Another pet project of mine–excuse me for talking about it–involves the writing of Gerd Balke. Not including my wife, he was the first friend I made in Hong Kong. I edited six of his novels, then he died of a sudden heart attack. I’ve dedicated a lot of time to publishing four of those novels–two down and two to go–just because I love his writing. All proceeds go to his widow.

The beauty of writing is that whatever you write can only come from you. All else can be mass-produced, but not that initial writing. It’s your voice. It’s you.

What idea will grab me next? I have no idea. But as long as I’ve got something in the publication queue and some half-done scraps to play with when the mood strikes, I am happy. I know that I have a tremendous advantage over most, because I can write full-time. That affects quantity, not quality, but it does feel good. Heck, it feels fantastic.

To get back to your question, I start with characters and conflicts. I may spend months getting those first few chapters just right. Then the characters do all the work and tell me what to write. In between books, there are rarely characters and plots bouncing around inside my head. The Lazarus Effect probably spent 4 months inside my unconscious before I sketched out a very rough draft in a single marathon session. But as a rule, I write it as fast as I can think it, then go back and fix it later.

I also know that, at age 38, my best writing lies ahead. This is a wonderful feeling. In the teenage years, I wrote from my pain. Once I lost that pain, I wondered if I’d ever write again. But after a fifteen-year hiatus, I know the answer. Now the question is, will I ever stop? The answer, I hope, is NO.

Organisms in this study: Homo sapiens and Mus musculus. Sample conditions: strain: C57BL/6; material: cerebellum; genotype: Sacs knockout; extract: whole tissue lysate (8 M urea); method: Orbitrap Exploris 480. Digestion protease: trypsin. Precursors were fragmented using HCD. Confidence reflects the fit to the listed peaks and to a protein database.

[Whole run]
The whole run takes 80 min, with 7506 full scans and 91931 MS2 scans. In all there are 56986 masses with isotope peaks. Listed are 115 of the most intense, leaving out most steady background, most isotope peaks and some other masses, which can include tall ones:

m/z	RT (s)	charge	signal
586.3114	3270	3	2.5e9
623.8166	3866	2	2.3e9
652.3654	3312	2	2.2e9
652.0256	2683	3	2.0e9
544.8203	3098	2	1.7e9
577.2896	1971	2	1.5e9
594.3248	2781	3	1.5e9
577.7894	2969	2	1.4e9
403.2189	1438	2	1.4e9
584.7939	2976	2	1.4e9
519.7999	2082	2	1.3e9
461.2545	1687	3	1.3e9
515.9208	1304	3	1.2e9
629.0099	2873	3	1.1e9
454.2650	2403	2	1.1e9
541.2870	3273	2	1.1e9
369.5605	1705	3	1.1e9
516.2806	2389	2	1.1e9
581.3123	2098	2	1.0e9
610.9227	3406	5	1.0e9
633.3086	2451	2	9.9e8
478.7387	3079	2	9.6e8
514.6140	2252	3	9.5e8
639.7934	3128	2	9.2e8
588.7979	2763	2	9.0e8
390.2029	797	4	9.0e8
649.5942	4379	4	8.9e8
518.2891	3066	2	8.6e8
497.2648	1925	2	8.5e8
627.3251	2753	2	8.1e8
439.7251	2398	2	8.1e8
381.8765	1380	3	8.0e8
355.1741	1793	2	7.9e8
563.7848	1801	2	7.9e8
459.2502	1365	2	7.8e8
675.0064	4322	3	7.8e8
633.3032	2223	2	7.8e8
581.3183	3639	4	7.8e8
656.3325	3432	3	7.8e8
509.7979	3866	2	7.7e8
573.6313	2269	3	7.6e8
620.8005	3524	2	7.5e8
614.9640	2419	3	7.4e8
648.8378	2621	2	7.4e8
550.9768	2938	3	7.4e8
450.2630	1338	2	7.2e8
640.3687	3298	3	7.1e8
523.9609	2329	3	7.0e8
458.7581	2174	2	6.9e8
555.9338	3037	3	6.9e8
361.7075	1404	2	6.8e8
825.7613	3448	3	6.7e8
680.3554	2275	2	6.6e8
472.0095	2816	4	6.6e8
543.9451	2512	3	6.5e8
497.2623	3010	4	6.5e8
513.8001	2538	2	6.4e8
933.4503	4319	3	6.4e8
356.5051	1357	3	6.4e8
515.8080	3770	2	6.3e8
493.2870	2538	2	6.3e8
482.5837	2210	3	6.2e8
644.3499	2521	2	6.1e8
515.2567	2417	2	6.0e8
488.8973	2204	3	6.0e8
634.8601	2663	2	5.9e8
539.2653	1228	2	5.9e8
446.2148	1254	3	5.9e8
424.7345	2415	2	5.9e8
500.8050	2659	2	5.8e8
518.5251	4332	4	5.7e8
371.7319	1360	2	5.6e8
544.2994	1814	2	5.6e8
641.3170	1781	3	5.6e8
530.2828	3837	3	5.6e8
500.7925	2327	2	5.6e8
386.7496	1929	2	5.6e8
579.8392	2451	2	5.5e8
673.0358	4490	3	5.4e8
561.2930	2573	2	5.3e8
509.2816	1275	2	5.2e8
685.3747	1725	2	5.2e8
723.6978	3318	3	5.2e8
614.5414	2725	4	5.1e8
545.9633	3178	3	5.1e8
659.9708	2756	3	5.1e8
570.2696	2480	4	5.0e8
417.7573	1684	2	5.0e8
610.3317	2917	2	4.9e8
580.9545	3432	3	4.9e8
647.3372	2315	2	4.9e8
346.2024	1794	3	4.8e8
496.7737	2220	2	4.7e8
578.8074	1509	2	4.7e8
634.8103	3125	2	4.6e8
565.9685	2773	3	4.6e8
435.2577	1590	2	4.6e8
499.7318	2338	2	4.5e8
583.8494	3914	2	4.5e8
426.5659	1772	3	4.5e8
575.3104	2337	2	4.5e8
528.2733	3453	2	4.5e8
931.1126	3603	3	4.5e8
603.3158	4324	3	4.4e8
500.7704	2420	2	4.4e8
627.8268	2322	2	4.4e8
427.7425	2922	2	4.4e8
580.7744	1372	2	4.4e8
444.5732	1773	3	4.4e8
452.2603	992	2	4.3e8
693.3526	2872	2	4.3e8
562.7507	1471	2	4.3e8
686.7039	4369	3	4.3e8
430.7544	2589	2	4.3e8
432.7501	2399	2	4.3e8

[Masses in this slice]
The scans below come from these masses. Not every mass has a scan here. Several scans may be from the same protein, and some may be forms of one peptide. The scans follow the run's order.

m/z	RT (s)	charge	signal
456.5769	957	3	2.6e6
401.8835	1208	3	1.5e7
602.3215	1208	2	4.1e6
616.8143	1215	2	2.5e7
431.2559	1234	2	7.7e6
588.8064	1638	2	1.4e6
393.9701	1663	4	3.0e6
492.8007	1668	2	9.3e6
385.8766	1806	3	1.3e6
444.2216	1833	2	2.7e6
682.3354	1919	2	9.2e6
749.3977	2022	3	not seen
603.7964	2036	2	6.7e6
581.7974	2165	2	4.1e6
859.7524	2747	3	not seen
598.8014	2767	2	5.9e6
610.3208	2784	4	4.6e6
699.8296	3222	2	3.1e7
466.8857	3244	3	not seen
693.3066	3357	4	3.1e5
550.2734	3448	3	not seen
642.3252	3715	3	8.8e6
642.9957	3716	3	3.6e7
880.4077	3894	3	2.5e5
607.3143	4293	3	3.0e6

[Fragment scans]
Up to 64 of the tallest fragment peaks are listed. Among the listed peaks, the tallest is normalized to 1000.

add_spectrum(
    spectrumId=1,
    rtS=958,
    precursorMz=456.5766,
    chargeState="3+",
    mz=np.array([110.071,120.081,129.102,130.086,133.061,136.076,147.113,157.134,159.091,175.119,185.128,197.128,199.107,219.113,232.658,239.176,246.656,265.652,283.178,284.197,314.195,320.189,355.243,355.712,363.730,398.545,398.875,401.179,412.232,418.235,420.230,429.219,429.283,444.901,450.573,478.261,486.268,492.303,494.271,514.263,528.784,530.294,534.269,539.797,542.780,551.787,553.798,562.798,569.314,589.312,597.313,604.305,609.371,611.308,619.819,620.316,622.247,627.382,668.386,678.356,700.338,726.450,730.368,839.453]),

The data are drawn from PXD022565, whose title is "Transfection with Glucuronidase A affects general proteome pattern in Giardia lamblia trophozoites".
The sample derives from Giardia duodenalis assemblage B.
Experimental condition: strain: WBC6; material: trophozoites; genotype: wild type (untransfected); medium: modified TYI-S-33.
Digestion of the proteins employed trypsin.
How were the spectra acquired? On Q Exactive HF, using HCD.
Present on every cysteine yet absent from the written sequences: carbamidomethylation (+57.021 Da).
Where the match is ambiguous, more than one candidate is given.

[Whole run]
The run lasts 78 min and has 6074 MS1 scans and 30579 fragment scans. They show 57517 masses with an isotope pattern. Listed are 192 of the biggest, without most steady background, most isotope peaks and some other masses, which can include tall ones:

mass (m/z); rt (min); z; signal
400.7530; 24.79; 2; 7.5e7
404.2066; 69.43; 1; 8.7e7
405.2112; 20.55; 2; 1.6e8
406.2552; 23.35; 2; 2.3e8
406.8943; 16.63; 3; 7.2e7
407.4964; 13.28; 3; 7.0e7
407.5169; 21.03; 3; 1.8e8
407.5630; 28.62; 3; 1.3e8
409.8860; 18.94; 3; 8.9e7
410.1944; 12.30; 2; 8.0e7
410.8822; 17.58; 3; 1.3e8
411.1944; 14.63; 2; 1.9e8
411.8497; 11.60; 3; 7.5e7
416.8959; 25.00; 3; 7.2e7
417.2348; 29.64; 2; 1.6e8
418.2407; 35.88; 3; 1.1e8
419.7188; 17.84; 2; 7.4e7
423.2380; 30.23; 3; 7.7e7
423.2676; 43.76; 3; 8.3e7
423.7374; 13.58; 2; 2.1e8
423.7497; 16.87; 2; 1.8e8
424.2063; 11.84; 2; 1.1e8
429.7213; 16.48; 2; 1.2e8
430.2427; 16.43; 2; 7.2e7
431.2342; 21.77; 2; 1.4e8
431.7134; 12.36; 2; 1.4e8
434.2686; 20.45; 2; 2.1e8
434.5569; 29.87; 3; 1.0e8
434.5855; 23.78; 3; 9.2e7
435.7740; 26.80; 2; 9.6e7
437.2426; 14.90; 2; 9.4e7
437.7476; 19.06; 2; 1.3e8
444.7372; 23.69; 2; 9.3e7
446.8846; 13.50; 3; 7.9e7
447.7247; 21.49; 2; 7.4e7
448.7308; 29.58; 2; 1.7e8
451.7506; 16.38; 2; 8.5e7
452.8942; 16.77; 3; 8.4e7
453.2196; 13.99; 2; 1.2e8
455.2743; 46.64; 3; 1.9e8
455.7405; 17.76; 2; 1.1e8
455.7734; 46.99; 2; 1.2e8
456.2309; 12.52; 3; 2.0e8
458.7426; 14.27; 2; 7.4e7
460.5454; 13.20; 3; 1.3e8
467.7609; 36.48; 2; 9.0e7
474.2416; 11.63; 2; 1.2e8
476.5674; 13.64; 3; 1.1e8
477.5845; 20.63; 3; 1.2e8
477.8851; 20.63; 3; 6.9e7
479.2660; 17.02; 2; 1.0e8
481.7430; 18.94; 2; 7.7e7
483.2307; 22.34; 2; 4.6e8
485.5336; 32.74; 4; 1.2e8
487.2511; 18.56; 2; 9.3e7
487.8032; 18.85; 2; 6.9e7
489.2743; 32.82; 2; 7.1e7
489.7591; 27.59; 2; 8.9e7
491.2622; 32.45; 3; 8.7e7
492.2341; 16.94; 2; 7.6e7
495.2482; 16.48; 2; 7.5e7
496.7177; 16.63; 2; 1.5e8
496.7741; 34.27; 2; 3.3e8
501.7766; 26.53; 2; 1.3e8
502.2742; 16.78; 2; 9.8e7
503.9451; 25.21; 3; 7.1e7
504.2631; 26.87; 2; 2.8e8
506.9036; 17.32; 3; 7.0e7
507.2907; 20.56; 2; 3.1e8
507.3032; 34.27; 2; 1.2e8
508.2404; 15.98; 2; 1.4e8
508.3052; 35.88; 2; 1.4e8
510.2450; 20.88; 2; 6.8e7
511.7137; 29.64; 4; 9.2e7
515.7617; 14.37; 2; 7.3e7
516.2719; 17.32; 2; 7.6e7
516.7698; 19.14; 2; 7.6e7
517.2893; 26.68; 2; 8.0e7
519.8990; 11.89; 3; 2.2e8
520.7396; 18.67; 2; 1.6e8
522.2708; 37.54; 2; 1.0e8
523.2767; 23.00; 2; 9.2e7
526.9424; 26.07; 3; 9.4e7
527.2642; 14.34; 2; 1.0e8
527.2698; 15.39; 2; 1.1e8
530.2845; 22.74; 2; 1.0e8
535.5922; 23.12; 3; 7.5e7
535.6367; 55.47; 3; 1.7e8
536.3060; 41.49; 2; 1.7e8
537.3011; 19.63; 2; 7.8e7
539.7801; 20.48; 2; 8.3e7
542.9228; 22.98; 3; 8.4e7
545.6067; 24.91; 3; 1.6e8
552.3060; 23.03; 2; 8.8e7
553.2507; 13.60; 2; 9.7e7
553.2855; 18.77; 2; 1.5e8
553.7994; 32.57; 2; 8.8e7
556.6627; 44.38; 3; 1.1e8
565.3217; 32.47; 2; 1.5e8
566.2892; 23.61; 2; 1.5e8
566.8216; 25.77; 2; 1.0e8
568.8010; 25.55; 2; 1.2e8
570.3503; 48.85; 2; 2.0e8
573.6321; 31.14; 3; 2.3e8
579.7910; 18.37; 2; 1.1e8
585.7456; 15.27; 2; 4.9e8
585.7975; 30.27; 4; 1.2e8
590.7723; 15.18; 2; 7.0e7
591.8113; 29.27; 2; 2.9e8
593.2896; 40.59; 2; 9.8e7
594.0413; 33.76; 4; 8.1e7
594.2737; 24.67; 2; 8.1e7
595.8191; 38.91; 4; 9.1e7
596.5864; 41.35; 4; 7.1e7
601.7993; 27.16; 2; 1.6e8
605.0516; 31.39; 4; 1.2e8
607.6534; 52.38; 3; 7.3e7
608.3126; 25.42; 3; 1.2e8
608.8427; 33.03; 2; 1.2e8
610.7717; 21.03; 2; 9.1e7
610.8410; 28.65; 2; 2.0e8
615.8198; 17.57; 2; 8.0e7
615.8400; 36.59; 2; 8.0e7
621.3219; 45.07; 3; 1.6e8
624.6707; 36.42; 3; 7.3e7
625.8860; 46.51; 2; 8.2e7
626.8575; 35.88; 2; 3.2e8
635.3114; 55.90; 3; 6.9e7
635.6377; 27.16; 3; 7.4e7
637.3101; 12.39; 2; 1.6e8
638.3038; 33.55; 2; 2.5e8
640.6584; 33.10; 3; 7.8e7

Extract: Vigilante Justice

Gary Drake looked into his dead brother’s eyes and knew that he had killed him.
No, he told himself, that’s not right. He was responsible for so much death that he was ready to take the blame for all of it.
Gary’s older brother, his only brother, was sitting in front of a computer. His eyes were open, his head tilted up to one side, staring into space. His lips smiled slightly. He almost could have passed for someone simply lost in thought.
Gary Drake looked at the computer screen. “The Chronicles of a Madman.” He never could stop tinkering with that manuscript.
“Do you know the victim?”
Drake turned to his new partner. She was too young for the job. “Don’t phrase that as a question. It sounds weak.”
“You know the victim.”
“Only by his writings,” Drake lied. “He’s an author. Surely you’ve heard of Matthew Langhorn?”
“No. But is that why you insisted on investigating this case?”
“Before he retired, my partner was the senior on a case involving a serial killer or killers who may or may not be cops.”
“That would explain why we’re investigating a homicide. But not why you couldn’t tell me that on the way over here.”
Drake ignored the barb. “Now I’m the senior because I know more about that case than anyone else and this looks like part of it.”
“Cops who might be serial killers?
You owe me an explanation.”
Drake looked at his new partner. She was 5’6″, with an athletic build and she probably weighed 130 pounds. She wore her curly red hair short. Everything about her manner projected calm, detached professionalism. Seeing her in a pinstriped business suit, it was hard for Drake to picture her posing as a streetwalker.
Drake nodded. “Not right now, though. Your perspective might be useful. When you enter a possible crime scene, it’s natural to form some kind of theory. And that’s fine — creative thinking is good in a detective — but you want to keep an open mind.”
“I’m new to IA, but I’m not a rookie.”
Drake tried to smile. “I just wanted to tell you that it’s wrong to go into a case with any preconceived notions, because I don’t want you learning it from me. Tell me what you see.”
Brooks carefully studied the victim’s body. She leaned over to examine his fingers closely and sniffed them. She looked around the room, then through an open doorway. She stepped into the bedroom for a moment, then came back into the office.

Copyright Michael LaRocca 1999